In that age group, 32.1 percent of people [ages 18-34] live in their parents' house, while 31.6 live with a spouse or partner in their own homes and 14 percent live alone, as single parents or in a home with roommates or renters. The rest live with another family member, a nonfamily member or in group-living situations such as a college dorm or prison. [...]
the rise in the number of young adults living at home started before the economic crash — and so did the possible contributing factors. — npr.org
The analysis, done by the Pew Research Center, also makes clear that this isn't the all-time high for young adults living at home – that topped out in 1940, at 35%. Still, at that time, it was more common for young adults to have shacked up with a spouse or partner.Pew is also careful to couch...
Today the U.S. Census Bureau released its 2015 population estimates for counties and metropolitan areas. After volatile swings in growth patterns during last decade’s housing bubble and bust, long-term trends are reasserting themselves. Population is growing faster in the South and West than in the Northeast and Midwest, and faster in suburban areas than in urban counties; both of these trends accelerated in 2015. — citylab.com
Related stories in the Archinect news:See 2,000 Years of Urban Growth Around the World With This Interactive MapThe World’s Population Can Fit Inside New York CityCensus: LA is the nation's densest urban area, while New York ranks 5th
Despite skewing Democrat, LGBT people are flocking to red states. It’s a sign that cities in the center of the country are becoming more accepting, but it’s also an indication that traditional LGBT safe havens are prohibitively expensive.
ConsumerAffairs.com analyzed U.S. Census data and Gallup polling information to model the movement of the LGBT community from 1990 to 2014. The overall trend is striking. — the Daily Beast
"In 1990, the LGBT population was concentrated in coastal metropolitan areas and other safe havens—cities like San Francisco, New York, Seattle, and Atlanta. By 2014, LGBT hot spots cropped up in some seemingly unlikely places: Salt Lake City, Louisville, Norfolk, Indianapolis, and other red...
Each year, Critical Halloween celebrates a feared ghost of art and architectural production. This year, we explore DEMO, which operates simultaneously as an abbreviation, a prefix, a verb, and a noun.
From acts of collective will (DEMOnstration) to institutional erasure (DEMOlition), DEMO invites guests to intellectually examine ideas, issues, and objects in art, architecture, and design with a focus on those that should get a dose of DEMO. — Storefront for Art and Architecture
Critical Halloween, an annual event hosted by the Storefront for Art and Architecture, is a hybrid party, critical debate, and costume contest. Each year, the organizers announce a "spooky" architectural issue or concept, which is then interpreted by design aficionados and practitioners from...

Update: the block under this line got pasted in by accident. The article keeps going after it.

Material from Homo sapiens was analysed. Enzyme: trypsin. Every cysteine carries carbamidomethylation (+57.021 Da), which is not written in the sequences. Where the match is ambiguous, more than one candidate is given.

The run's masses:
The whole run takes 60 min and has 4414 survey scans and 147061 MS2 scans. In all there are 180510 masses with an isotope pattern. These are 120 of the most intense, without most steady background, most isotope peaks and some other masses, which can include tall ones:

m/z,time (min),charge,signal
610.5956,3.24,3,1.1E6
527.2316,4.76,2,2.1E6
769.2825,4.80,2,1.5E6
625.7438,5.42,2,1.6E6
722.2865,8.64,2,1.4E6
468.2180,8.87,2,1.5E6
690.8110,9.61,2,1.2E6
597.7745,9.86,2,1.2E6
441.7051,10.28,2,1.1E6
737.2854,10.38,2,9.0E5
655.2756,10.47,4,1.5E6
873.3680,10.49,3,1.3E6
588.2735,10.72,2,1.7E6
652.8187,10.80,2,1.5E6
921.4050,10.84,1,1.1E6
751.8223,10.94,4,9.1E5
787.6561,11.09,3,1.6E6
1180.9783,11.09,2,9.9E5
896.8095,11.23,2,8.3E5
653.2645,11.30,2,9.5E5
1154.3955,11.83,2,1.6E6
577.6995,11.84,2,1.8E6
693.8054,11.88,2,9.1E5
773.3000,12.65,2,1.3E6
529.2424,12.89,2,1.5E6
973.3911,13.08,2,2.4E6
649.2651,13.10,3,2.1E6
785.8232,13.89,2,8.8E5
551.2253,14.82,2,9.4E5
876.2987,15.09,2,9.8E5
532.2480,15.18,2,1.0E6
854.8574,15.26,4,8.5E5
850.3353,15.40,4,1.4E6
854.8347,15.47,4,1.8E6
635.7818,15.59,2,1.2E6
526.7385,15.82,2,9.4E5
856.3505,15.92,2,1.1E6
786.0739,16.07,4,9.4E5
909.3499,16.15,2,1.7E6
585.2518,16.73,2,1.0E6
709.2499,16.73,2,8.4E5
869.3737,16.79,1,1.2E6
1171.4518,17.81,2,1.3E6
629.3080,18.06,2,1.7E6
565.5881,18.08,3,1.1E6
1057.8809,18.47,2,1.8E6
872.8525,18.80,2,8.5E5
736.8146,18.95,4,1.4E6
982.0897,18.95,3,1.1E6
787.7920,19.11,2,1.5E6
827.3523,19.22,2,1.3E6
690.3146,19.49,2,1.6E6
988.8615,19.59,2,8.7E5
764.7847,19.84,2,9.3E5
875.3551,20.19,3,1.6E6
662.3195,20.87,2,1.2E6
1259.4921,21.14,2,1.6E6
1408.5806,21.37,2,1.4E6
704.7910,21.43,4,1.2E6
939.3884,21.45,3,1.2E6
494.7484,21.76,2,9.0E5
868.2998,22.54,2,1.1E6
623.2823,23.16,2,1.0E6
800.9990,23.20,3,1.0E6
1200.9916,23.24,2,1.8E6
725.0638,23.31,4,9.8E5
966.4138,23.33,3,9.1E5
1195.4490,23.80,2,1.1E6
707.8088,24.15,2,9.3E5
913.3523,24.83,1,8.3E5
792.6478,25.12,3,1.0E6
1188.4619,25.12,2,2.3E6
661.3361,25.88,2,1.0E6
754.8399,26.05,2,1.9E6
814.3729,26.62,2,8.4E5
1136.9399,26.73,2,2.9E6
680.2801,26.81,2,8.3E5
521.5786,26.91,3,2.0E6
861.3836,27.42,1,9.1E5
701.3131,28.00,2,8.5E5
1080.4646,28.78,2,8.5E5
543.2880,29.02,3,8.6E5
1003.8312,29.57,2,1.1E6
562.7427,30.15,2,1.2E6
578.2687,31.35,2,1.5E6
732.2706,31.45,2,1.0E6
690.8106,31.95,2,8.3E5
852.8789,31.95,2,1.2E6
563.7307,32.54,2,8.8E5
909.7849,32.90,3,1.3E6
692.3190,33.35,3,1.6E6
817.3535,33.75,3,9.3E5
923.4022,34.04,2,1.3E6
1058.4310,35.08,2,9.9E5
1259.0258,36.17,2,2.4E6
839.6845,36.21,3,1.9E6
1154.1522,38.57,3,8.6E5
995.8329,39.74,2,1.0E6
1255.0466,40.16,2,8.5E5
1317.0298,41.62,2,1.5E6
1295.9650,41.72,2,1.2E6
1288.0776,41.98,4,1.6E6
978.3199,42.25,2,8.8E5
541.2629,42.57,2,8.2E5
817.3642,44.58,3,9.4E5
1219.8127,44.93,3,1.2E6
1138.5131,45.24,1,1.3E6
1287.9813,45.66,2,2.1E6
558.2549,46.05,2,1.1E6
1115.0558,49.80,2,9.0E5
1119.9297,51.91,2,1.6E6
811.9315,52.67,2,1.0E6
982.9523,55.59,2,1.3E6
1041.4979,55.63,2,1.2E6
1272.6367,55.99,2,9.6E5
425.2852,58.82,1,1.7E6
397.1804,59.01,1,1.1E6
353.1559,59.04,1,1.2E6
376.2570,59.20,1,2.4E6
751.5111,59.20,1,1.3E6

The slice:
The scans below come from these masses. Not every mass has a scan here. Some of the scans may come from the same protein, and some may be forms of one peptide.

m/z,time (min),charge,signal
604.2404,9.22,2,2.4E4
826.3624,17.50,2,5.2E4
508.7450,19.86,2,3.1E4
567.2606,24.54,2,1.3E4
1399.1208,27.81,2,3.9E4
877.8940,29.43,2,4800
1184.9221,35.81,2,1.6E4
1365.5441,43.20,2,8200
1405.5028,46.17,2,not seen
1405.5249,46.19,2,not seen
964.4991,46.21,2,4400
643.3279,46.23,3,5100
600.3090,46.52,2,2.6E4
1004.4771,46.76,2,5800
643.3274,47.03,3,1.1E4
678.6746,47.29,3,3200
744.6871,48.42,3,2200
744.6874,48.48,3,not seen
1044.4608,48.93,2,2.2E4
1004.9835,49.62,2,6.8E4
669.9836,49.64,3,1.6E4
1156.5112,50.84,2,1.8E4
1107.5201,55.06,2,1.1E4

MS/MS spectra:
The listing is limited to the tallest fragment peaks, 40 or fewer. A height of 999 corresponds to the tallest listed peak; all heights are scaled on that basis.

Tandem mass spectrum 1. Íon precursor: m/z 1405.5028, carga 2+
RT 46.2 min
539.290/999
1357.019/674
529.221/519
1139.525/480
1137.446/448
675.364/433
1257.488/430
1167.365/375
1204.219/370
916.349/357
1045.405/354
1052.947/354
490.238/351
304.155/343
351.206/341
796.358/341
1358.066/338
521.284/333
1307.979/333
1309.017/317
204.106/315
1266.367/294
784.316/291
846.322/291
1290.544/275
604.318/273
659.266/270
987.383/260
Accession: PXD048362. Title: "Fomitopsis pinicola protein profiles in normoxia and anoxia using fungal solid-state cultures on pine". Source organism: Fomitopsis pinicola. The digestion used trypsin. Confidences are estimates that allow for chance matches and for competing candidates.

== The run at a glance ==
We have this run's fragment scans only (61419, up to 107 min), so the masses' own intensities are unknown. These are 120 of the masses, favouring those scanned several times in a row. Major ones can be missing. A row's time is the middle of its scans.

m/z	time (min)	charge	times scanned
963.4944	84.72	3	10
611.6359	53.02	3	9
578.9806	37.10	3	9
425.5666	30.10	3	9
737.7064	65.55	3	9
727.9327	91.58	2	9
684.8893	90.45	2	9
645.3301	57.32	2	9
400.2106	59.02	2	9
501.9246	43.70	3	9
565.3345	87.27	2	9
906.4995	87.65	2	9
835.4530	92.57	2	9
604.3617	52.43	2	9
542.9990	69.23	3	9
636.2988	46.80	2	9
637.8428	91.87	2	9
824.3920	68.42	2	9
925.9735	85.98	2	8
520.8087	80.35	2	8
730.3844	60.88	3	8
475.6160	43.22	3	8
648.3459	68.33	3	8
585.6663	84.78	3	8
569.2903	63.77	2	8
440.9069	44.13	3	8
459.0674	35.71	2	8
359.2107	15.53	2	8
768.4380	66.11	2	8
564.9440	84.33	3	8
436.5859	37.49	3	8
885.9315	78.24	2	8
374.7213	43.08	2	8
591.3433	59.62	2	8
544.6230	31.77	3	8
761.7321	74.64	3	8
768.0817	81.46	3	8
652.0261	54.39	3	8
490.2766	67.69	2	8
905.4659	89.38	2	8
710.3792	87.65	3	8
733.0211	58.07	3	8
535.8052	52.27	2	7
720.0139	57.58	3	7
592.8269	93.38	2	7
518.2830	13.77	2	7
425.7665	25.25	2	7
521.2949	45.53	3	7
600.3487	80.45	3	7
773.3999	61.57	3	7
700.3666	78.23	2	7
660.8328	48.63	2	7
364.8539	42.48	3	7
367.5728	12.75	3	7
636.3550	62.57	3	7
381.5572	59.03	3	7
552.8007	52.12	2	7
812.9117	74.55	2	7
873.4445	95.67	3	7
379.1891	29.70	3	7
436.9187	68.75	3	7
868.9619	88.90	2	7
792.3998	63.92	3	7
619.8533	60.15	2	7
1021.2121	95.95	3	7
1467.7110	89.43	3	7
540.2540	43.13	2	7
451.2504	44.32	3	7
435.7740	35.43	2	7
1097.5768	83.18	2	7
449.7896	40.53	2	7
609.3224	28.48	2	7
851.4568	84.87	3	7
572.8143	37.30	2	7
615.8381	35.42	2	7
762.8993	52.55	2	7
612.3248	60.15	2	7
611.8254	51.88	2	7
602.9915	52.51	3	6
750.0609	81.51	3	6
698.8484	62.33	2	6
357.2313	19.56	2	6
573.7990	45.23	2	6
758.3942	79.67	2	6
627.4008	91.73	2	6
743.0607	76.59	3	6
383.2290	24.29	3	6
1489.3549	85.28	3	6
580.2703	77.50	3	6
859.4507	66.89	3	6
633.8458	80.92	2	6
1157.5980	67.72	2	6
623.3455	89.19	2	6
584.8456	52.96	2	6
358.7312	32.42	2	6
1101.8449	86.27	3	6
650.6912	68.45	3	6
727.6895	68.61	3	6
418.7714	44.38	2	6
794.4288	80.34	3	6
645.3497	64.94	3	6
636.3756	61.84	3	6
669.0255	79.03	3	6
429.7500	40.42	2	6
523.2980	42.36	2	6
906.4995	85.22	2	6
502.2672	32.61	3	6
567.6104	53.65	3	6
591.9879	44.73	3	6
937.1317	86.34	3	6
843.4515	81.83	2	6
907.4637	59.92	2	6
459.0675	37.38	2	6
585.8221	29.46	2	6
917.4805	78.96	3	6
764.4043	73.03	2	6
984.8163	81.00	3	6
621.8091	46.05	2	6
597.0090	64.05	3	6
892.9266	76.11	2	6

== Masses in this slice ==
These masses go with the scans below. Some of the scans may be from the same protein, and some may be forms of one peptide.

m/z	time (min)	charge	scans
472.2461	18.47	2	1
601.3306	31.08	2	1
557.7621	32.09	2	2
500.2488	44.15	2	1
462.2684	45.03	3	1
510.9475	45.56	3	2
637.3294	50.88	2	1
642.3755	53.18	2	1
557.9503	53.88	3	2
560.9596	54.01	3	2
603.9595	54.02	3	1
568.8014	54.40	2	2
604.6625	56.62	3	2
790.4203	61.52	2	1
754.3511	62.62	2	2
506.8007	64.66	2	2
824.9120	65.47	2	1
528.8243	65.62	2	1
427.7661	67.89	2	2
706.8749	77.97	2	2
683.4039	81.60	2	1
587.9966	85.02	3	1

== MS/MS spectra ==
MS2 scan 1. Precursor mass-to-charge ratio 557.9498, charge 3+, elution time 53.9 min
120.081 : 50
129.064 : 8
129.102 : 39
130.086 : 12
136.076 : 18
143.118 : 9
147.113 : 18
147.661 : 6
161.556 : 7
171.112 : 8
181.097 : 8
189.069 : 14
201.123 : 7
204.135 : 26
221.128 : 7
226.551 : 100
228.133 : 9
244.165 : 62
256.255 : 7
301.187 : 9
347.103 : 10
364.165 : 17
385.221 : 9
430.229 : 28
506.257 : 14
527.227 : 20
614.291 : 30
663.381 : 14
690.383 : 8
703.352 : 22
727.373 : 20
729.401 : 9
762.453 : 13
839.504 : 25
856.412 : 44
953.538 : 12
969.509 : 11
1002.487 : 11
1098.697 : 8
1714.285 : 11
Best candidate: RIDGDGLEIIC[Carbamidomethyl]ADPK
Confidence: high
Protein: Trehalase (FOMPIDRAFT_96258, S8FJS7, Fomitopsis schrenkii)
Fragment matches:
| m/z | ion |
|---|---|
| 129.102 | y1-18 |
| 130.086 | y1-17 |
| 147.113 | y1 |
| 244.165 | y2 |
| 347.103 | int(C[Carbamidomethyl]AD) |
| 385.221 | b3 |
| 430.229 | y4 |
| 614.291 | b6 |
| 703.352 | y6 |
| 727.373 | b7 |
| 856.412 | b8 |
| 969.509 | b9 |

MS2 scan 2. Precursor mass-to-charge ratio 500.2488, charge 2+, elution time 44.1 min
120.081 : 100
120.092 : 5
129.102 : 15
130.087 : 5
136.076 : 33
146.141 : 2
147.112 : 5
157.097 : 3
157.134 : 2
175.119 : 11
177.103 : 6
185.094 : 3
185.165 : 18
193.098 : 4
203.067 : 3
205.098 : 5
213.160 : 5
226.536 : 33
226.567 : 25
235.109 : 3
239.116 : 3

As rural Japan battles the twin afflictions of a population that is getting smaller almost as quickly as it’s getting older, Kamiyama is one of a handful of towns that is bucking the trend. It’s practicing 'creative depopulation' — trying to make sure it gets younger and more innovative, even as it shrinks, by attracting youthful newcomers who are weary of big-city life to work in new rural industries. — The Washington Post
More:Find your ideal neighborhood with this new 'Livability Index' online toolRevisiting Sharon Zukin's "Loft Living" and NYC gentrificationRenzo Piano: the future of European architecture lies in the suburbsDesigning for Seniors and Soldiers, Toward a "Silver" Architecture
Increasingly, in the US at least, central cities are all becoming more or less the same...Meanwhile, the suburbs are becoming more diverse. Not just in terms of ethnicity as growing numbers of blacks, Asians, and Hispanics pour into the suburbs from central cities and abroad. But also in terms of winners and losers — csen
Last year following visits to Chattanooga, Knoxville, Lexington, Cincinnati, Columbus, csen proposed four basic city/neighborhood archetypes for thinking about a non-dystopic 2030. He also wrote about Central City Homogenization and Suburban Diversification and argued for why The Sun Belt...
"Despite potential increases in new construction, most of the houses that seniors will release in coming years were built when energy was inexpensive, nuclear families were the rule, incomes were increasing for most Americans, and mortgages were generally predictable and easy to obtain. …the next 20 to 30 years to depart from this historic picture, with more expensive energy, growing diversity in race, ethnicity and in household structure, and more intense international economic competition." — scribd.com
the bipartisan policy center's look at the housing markets 20 years on. the upshot? there's a lot of boomer excess on the way, with no natural built-in market to absorb it. the fallout could affect everything from neighborhood infrastructure to inheritance patterns to social fabrics...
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